Thursday, January 23, 2014

[Herpetology • 2014] Chiromantis inexpectatus | Bornean opposite-fingered Tree Frog • First Record of the Tree-Frog Genus Chiromantis from Borneo with the Description of a New Species (Amphibia: Rhacophoridae)



We record a tree frog of the genus Chiromantis for the first time from outside the Southeast Asian continent and describe it as a new species, Chiromantis inexpectatus. The new species from the Malaysian state of Sabah, Borneo, is a small-sized Chiromantis (male snout-vent length ca. 22 mm), and is distinguished from all other members of the genus by the combination of the following morphological characteristics: dark stripes absent, but dark spots present on dorsum; a dark-brown lateral band present from snout tip to half of body, bordered ventrally by white stripe; third and fourth fingers less than half webbed; third finger disk wider than tympanum diameter; and inner metatarsal tubercle present. Significance of findings of this species from Borneo Island, as well as phylogeny and breeding habit of the genus Chiromantis, are briefly discussed.

 Keywords: Chiromantis inexpectatus , mitochondrial phylogeny, Southeast Asia, taxonomy, zoogeography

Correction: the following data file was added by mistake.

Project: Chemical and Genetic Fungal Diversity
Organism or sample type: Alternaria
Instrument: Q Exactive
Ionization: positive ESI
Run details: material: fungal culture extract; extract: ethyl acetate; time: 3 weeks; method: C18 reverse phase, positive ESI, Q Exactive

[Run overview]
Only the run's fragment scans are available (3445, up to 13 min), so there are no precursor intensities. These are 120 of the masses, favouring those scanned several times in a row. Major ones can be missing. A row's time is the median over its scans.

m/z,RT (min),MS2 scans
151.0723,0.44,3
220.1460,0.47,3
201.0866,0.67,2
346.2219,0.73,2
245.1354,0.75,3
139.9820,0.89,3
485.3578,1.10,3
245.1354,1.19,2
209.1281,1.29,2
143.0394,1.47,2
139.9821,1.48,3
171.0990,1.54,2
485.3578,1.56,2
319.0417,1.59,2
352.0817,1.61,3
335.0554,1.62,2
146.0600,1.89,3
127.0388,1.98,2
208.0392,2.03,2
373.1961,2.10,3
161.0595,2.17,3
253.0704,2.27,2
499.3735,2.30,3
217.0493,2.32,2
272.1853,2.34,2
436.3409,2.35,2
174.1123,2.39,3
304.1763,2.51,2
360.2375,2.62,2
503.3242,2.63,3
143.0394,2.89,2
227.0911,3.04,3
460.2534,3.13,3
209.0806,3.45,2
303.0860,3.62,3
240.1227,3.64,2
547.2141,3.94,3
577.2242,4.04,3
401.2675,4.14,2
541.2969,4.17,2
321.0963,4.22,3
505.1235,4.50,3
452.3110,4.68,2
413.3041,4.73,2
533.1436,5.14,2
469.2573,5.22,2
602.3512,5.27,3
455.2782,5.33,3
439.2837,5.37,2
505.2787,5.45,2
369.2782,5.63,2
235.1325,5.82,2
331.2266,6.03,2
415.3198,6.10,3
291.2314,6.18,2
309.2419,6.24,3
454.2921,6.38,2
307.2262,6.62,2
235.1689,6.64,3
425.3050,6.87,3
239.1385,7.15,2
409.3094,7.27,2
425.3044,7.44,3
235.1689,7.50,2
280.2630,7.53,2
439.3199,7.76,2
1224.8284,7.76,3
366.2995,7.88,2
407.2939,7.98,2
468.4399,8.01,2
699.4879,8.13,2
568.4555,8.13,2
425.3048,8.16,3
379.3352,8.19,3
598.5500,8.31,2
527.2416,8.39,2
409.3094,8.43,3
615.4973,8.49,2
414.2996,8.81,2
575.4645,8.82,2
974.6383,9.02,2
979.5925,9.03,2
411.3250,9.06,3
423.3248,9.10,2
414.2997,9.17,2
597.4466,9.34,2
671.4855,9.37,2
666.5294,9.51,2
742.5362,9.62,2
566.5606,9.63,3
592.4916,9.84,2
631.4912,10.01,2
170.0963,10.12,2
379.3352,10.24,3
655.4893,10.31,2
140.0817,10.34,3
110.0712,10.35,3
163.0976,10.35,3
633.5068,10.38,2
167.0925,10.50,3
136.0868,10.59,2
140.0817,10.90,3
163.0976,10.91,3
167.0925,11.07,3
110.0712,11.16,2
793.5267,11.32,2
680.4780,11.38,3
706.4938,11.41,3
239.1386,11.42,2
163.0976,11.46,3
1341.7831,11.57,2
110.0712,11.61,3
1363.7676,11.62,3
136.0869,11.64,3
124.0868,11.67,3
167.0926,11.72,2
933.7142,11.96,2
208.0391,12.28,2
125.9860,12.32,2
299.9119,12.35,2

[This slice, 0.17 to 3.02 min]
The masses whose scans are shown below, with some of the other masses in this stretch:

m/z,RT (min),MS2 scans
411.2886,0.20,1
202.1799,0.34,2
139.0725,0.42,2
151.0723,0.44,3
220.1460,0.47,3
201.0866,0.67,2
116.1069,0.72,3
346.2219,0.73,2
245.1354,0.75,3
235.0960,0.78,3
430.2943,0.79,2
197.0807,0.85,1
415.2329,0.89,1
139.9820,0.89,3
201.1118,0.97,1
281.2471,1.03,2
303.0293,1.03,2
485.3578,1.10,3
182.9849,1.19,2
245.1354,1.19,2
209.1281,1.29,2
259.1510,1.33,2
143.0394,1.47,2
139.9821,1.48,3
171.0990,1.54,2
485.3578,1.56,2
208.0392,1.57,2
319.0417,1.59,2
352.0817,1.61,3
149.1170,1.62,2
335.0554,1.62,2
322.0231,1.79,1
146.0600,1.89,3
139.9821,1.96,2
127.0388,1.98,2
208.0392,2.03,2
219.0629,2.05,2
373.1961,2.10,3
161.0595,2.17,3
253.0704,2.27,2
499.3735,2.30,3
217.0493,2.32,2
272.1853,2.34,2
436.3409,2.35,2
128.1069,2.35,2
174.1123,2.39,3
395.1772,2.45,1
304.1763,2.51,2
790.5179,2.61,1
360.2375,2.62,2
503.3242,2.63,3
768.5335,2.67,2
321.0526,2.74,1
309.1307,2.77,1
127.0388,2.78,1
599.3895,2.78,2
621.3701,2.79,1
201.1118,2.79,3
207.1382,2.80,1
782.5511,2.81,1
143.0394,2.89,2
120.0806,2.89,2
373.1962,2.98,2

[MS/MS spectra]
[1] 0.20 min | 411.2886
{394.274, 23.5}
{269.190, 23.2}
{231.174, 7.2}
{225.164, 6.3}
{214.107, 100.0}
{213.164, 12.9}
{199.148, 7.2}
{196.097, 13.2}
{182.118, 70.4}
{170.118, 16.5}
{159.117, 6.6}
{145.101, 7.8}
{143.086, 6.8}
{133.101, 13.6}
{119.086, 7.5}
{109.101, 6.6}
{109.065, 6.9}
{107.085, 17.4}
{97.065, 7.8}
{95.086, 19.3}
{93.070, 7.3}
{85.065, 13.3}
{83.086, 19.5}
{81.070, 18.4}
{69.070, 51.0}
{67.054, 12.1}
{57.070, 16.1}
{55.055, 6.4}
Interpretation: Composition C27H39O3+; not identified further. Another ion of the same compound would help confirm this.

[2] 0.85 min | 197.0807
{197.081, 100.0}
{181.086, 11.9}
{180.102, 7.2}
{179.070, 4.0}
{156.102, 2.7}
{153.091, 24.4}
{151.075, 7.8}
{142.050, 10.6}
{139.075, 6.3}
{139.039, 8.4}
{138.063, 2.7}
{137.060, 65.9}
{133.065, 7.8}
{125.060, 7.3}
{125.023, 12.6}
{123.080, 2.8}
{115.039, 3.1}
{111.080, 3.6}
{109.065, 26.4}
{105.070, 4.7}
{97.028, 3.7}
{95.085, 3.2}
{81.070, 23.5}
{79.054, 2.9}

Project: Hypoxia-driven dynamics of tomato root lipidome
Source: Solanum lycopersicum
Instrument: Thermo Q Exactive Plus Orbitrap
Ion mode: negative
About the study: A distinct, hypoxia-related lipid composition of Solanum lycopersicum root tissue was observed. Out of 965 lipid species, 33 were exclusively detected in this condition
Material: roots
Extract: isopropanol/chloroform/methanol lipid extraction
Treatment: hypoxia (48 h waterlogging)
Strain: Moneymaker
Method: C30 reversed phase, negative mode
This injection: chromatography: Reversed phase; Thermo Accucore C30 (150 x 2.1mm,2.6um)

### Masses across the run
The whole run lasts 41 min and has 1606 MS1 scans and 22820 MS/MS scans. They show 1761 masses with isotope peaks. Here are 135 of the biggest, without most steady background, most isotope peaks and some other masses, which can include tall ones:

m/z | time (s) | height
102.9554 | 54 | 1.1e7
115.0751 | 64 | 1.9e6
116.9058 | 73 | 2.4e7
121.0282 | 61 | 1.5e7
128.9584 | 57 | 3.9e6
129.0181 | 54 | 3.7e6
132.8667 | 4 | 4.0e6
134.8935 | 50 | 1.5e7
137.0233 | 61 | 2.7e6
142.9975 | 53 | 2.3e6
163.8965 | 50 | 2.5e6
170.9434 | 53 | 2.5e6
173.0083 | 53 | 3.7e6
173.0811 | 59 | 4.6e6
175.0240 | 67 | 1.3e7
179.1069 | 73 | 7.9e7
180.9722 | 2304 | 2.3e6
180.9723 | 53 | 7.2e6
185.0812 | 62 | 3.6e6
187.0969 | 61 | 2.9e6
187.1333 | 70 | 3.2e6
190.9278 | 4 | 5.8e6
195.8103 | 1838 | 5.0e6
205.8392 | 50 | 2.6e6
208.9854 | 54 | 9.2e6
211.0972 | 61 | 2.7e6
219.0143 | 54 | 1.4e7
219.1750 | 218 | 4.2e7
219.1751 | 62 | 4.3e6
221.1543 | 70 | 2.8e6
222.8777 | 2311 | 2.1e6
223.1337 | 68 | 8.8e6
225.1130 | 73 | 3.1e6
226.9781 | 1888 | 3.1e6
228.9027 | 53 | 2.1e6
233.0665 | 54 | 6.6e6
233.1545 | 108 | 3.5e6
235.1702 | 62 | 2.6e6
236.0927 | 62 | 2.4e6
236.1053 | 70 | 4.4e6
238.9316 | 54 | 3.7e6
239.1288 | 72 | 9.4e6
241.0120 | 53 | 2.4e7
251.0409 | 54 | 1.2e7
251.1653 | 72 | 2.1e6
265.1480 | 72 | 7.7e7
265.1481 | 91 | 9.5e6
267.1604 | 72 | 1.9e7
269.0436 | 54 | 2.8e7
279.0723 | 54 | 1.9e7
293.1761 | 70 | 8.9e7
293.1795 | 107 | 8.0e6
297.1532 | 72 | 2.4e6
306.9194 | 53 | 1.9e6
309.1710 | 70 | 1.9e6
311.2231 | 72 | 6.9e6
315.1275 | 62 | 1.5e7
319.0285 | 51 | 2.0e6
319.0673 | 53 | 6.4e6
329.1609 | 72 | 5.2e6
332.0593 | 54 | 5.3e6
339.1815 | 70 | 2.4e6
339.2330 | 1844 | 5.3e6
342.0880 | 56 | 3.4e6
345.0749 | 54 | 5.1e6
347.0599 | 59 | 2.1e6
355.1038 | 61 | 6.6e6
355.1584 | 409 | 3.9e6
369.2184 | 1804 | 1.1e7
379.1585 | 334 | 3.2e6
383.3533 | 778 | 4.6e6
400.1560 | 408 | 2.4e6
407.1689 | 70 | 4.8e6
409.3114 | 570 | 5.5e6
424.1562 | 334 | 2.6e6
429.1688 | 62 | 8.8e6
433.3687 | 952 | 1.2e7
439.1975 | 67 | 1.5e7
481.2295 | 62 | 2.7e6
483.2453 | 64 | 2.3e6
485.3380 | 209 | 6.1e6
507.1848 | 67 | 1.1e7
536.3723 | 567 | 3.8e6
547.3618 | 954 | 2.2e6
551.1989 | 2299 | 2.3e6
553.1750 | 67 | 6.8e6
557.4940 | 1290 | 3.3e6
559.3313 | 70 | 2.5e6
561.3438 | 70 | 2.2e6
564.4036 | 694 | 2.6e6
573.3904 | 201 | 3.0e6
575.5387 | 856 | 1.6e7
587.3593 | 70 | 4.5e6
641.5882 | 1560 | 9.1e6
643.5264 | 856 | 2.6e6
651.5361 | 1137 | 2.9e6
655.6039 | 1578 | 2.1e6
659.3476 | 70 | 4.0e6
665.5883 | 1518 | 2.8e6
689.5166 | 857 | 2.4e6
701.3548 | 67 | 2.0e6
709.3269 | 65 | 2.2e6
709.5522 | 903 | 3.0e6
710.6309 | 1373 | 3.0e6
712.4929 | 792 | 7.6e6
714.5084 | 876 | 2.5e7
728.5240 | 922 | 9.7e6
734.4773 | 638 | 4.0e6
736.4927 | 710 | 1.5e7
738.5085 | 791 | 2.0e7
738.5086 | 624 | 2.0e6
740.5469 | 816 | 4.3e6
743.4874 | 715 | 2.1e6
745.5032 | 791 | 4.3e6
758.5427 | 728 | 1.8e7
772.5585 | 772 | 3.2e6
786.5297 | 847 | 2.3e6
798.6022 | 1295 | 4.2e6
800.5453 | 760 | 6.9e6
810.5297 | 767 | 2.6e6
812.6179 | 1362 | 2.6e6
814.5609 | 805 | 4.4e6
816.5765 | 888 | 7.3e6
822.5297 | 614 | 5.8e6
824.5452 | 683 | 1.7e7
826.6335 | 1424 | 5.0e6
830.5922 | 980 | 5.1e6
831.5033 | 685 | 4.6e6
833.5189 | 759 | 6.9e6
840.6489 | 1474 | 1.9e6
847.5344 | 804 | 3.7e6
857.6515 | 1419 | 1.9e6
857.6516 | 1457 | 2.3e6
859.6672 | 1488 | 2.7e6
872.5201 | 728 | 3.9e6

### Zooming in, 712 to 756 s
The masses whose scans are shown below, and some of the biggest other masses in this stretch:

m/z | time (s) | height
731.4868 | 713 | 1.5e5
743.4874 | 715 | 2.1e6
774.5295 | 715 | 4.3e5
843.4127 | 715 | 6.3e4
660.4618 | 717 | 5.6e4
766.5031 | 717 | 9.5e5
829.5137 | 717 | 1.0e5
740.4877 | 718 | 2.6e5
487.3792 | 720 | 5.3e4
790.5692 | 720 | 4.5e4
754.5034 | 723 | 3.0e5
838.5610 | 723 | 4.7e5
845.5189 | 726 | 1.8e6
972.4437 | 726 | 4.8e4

Chiromantis inexpectatus sp. nov.
Bornean opposite-fingered Tree Frog

Etymology: The specific name is a Latin adjective, referring to the fact that the occurrence of the genus on the island of Borneo, where the new species was found, was unexpected.

Range: Known from the type locality, Camel Trophy of the Maliau Basin Conservation Area, Sandakan Division, State of Sabah, Malaysian Borneo.

Natural history: In the type locality, Camel Trophy, two adult males and a metamorphosing juvenile of the type series were simultaneously found at night perching each on a leaf of low trees (< 1 m) extending above the surface of a shallow pool (3–5 m × 10 m). The air temperature before the time of finding was 24°C. No tadpoles were found in the pond nor eggs on overhanging leaves of trees. Early March may not be a breeding season since males were not calling, but is surely in the season of metamorphosis as evidenced by the presence of a juvenile with a degenerating tail. Frogs found together with the new species included Rhacophorus borneensis, Kurixalus appendiculatus, Polypedates macrotis (Boulenger, 1891), and Microhyla petrigena Inger and Frogner, 1979.


Masafumi Matsui, Tomohiko Shimada and Ahmad Sudin. 2014. First Record of the Tree-Frog Genus Chiromantis from Borneo with the Description of a New Species (Amphibia: Rhacophoridae). Zoological Science. 31(1):45-51. doi: http://dx.doi.org/10.2108/zsj.31.45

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